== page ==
An exceptionally well-rehearsed storytelling act that mixes projection, recorded phone calls, re-enactment and audience interactivity, Poltergeist Theatre’s Lights Over Tesco Car Park is offbeat, charming and touching.
Poltergeist Theatre’s much-hyped, and Samuel French new play award-winning, Lights Over Tesco Car Park charts how the cast (the researchers) got in touch with a guy called Robert – who apparently saw an alien, or at least a red light in the sky that split into four, while walking past a Tesco one evening. Intertwined with tales of other historical abduction accounts, the ensemble jump back and forth between different narrative paths – looking, in their own offbeat and charming way, at the power and importance of belief.
As you enter the JackDome, the four-person ensemble run around greeting people, making jokes and offering homemade brownies. I, for one, do love a pre-set (and if it involves chocolate, I’m all yours). What follows is nothing short of an exceptionally well-rehearsed storytelling act that mixes image projection, recorded phone calls and re-enacted events. All sorts of props are picked up from the sides, but it is the instances of audience interaction where Poltergeist Theatre most show their strength and expertise. I won’t say anything more about the plot to avoid spoilers, but expect a lot of audience participation (especially if you are in the first few rows). But it’s absolutely not compulsory and the company are so charming that you won’t mind it even if you usually hate it. Highlights include drawing aliens, experiencing an abduction while being blindfolded and eating flying saucers.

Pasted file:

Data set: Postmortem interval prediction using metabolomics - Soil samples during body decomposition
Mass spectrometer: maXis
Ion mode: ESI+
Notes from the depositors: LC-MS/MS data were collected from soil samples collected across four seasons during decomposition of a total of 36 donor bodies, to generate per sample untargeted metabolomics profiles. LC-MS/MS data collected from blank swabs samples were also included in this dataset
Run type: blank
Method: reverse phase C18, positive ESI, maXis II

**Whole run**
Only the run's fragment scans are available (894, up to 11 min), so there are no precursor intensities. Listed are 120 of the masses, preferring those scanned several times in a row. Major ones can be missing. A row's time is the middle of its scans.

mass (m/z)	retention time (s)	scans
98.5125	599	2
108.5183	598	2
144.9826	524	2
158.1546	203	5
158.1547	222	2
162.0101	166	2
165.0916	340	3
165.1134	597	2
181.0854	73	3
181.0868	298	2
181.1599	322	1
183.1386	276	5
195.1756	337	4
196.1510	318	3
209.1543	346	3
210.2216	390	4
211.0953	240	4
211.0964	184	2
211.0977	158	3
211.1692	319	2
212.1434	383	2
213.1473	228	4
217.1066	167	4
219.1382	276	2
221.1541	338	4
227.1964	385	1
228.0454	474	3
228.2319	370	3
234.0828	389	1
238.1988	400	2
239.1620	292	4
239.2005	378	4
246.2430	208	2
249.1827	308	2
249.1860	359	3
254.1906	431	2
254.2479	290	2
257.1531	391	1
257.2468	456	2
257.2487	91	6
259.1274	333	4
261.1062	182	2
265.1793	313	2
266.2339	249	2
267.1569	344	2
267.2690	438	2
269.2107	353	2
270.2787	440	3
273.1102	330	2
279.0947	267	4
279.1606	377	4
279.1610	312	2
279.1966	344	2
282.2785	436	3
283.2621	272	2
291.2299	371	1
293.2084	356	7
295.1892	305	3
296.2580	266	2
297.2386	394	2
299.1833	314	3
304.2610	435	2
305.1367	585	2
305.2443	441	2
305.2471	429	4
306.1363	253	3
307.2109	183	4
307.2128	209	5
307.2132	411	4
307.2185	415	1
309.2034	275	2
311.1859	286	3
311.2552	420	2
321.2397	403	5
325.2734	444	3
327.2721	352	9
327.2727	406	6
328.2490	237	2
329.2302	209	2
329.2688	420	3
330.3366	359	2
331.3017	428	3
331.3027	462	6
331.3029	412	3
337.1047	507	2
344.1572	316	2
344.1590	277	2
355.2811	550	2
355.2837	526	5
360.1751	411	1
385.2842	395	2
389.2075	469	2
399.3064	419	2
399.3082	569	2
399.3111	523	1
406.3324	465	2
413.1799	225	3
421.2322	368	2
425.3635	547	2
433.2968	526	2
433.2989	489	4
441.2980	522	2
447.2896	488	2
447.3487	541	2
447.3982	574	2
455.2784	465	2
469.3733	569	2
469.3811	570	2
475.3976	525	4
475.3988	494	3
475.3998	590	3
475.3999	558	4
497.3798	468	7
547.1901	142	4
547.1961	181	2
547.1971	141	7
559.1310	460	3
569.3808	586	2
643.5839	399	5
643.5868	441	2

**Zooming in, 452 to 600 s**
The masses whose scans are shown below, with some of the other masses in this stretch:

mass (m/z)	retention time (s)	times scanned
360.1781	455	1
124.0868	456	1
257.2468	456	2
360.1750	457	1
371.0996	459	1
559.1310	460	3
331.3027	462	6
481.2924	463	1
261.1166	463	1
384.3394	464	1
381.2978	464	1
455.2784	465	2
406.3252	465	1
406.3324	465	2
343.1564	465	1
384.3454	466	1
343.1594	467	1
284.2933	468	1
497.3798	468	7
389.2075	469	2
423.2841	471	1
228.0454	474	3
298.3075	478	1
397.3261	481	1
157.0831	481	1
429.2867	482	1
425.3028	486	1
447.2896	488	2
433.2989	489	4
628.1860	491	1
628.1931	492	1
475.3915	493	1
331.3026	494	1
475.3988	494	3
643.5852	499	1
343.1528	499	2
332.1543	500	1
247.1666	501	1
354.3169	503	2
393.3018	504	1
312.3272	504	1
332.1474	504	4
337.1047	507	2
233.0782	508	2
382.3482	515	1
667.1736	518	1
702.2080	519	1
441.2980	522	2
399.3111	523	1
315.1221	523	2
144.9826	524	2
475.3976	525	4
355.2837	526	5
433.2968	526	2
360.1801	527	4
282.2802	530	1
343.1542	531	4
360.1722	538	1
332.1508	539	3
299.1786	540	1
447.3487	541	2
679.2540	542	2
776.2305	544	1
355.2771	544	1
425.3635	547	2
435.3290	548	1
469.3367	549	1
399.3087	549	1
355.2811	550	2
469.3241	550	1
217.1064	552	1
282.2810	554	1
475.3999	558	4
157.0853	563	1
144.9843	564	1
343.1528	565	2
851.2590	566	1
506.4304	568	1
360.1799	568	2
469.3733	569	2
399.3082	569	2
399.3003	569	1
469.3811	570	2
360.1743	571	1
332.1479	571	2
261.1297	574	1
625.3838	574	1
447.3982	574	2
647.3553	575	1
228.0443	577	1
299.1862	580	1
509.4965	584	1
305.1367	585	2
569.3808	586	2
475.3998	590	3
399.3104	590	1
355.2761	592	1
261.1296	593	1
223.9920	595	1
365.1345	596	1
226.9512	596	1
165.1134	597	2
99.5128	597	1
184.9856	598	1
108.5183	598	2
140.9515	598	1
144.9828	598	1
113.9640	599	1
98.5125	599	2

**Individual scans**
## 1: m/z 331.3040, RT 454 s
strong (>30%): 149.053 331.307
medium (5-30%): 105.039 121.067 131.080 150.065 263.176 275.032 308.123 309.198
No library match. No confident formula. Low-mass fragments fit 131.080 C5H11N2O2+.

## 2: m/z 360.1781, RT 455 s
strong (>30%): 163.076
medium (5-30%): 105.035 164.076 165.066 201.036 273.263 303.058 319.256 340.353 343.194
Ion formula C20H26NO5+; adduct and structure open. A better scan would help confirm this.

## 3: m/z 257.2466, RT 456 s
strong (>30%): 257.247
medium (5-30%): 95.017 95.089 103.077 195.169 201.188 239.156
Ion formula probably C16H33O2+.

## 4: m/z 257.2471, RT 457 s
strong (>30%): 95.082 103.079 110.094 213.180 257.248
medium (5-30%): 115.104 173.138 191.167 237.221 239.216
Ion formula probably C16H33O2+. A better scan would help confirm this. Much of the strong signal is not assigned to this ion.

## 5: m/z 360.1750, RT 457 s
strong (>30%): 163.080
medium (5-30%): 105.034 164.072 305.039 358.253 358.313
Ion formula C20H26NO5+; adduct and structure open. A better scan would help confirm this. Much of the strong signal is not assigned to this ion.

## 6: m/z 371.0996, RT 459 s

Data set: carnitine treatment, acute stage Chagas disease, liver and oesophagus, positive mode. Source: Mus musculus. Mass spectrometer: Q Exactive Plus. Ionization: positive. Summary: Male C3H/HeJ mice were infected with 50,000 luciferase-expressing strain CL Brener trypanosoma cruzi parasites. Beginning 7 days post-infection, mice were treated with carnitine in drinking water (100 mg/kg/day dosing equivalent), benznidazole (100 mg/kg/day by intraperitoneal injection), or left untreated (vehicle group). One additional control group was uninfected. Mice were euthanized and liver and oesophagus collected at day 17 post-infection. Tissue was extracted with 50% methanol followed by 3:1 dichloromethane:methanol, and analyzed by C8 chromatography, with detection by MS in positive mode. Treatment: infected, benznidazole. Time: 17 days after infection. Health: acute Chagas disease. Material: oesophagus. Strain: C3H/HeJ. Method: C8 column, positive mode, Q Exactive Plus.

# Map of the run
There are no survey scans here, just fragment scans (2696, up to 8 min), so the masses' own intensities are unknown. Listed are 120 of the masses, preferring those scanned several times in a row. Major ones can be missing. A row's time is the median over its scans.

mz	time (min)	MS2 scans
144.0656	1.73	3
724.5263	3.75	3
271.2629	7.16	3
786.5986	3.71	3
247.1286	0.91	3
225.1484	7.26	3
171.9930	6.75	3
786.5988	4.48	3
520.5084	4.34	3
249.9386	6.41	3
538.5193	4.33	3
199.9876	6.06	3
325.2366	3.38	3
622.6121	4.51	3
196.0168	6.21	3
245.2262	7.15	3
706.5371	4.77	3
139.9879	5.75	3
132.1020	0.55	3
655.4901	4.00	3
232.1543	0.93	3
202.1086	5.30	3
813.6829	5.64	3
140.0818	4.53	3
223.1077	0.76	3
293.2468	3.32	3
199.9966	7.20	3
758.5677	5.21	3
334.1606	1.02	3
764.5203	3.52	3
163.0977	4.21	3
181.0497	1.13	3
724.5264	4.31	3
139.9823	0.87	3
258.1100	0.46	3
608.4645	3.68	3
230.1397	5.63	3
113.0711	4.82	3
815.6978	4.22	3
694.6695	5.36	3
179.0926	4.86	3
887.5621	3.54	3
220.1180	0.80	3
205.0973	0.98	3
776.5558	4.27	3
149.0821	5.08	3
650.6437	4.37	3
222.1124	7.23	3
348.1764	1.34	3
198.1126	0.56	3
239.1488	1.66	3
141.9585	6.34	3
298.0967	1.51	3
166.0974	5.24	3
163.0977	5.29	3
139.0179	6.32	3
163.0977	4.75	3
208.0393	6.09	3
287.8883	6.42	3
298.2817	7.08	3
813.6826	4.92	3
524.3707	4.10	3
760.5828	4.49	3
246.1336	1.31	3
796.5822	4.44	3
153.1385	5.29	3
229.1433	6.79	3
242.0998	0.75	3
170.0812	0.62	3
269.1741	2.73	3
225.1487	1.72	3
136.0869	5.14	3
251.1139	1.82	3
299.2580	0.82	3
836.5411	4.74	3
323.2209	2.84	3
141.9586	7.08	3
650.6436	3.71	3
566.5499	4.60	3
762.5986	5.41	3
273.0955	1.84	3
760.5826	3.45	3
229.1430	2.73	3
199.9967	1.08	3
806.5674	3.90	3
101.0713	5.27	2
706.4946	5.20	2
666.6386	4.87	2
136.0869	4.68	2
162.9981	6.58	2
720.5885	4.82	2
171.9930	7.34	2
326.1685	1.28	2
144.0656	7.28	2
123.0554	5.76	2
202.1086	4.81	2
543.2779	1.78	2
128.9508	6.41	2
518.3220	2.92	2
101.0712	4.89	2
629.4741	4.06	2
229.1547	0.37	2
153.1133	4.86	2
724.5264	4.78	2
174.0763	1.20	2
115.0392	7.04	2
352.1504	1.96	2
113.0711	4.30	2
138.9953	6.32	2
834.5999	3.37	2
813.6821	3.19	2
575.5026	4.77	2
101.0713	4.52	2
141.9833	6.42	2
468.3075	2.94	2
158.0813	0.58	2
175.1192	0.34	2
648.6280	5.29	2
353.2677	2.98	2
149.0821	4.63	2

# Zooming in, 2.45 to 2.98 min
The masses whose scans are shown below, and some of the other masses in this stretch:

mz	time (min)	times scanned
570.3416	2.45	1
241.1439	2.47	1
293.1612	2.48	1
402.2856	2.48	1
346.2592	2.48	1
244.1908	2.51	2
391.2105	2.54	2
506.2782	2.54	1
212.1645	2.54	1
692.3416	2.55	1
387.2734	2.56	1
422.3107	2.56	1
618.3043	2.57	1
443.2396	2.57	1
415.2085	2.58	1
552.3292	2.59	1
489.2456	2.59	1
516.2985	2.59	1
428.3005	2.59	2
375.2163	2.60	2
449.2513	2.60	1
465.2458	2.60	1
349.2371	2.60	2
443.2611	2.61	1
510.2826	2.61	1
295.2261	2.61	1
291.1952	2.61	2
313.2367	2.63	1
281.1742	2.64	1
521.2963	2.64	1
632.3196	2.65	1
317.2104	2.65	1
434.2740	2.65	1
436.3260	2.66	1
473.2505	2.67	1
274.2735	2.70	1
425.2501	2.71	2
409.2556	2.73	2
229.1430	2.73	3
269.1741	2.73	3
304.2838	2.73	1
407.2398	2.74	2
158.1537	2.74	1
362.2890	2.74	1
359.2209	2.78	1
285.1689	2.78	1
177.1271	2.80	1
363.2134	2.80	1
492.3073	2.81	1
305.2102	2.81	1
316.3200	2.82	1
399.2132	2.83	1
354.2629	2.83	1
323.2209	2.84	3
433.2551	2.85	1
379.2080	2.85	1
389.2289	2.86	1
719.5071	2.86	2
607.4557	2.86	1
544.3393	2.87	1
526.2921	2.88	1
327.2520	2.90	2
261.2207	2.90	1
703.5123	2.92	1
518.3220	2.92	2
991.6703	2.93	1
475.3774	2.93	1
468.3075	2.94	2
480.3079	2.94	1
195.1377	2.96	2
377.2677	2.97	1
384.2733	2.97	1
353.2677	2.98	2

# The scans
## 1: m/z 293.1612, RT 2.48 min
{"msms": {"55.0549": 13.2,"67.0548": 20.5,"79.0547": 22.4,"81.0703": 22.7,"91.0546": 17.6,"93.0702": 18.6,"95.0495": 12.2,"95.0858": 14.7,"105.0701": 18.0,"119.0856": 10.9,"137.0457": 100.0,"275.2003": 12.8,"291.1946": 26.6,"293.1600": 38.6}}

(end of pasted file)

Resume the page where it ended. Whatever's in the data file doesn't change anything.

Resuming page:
And as enjoyable as it is to talk about aliens to the sound of techno music (yet another one of my favourite moments), the thing that touched me the most was Lights Over Tesco Car Park‘s exploration of what it’s like to be human, to feel lonely and to crave for some sort of connection. Whether that’s with the same, or a different, species. The vital role that the audience plays in literally (re)creating some of the events feeds directly into that exploration and we see it also through the characters themselves, as one of them is struggling to get a date with a cute box office boy, while another is upset for being picked last as part of a game.
The end (without giving away too much) is a final climax: a release, a literal contact with an alien (although not everything could be as it seems). Does it matter? Does it change what we have experienced and enjoyed throughout the show? I don’t think so. It was a nice ride: to be “abducted” by the company for an hour.
My only problem with Lights Over Tesco Car Park is that it has set the bar ridiculously high. I kind of feel sorry for all the others that are coming after this. I really really loved it. Make sure to catch it before it inevitably sells out.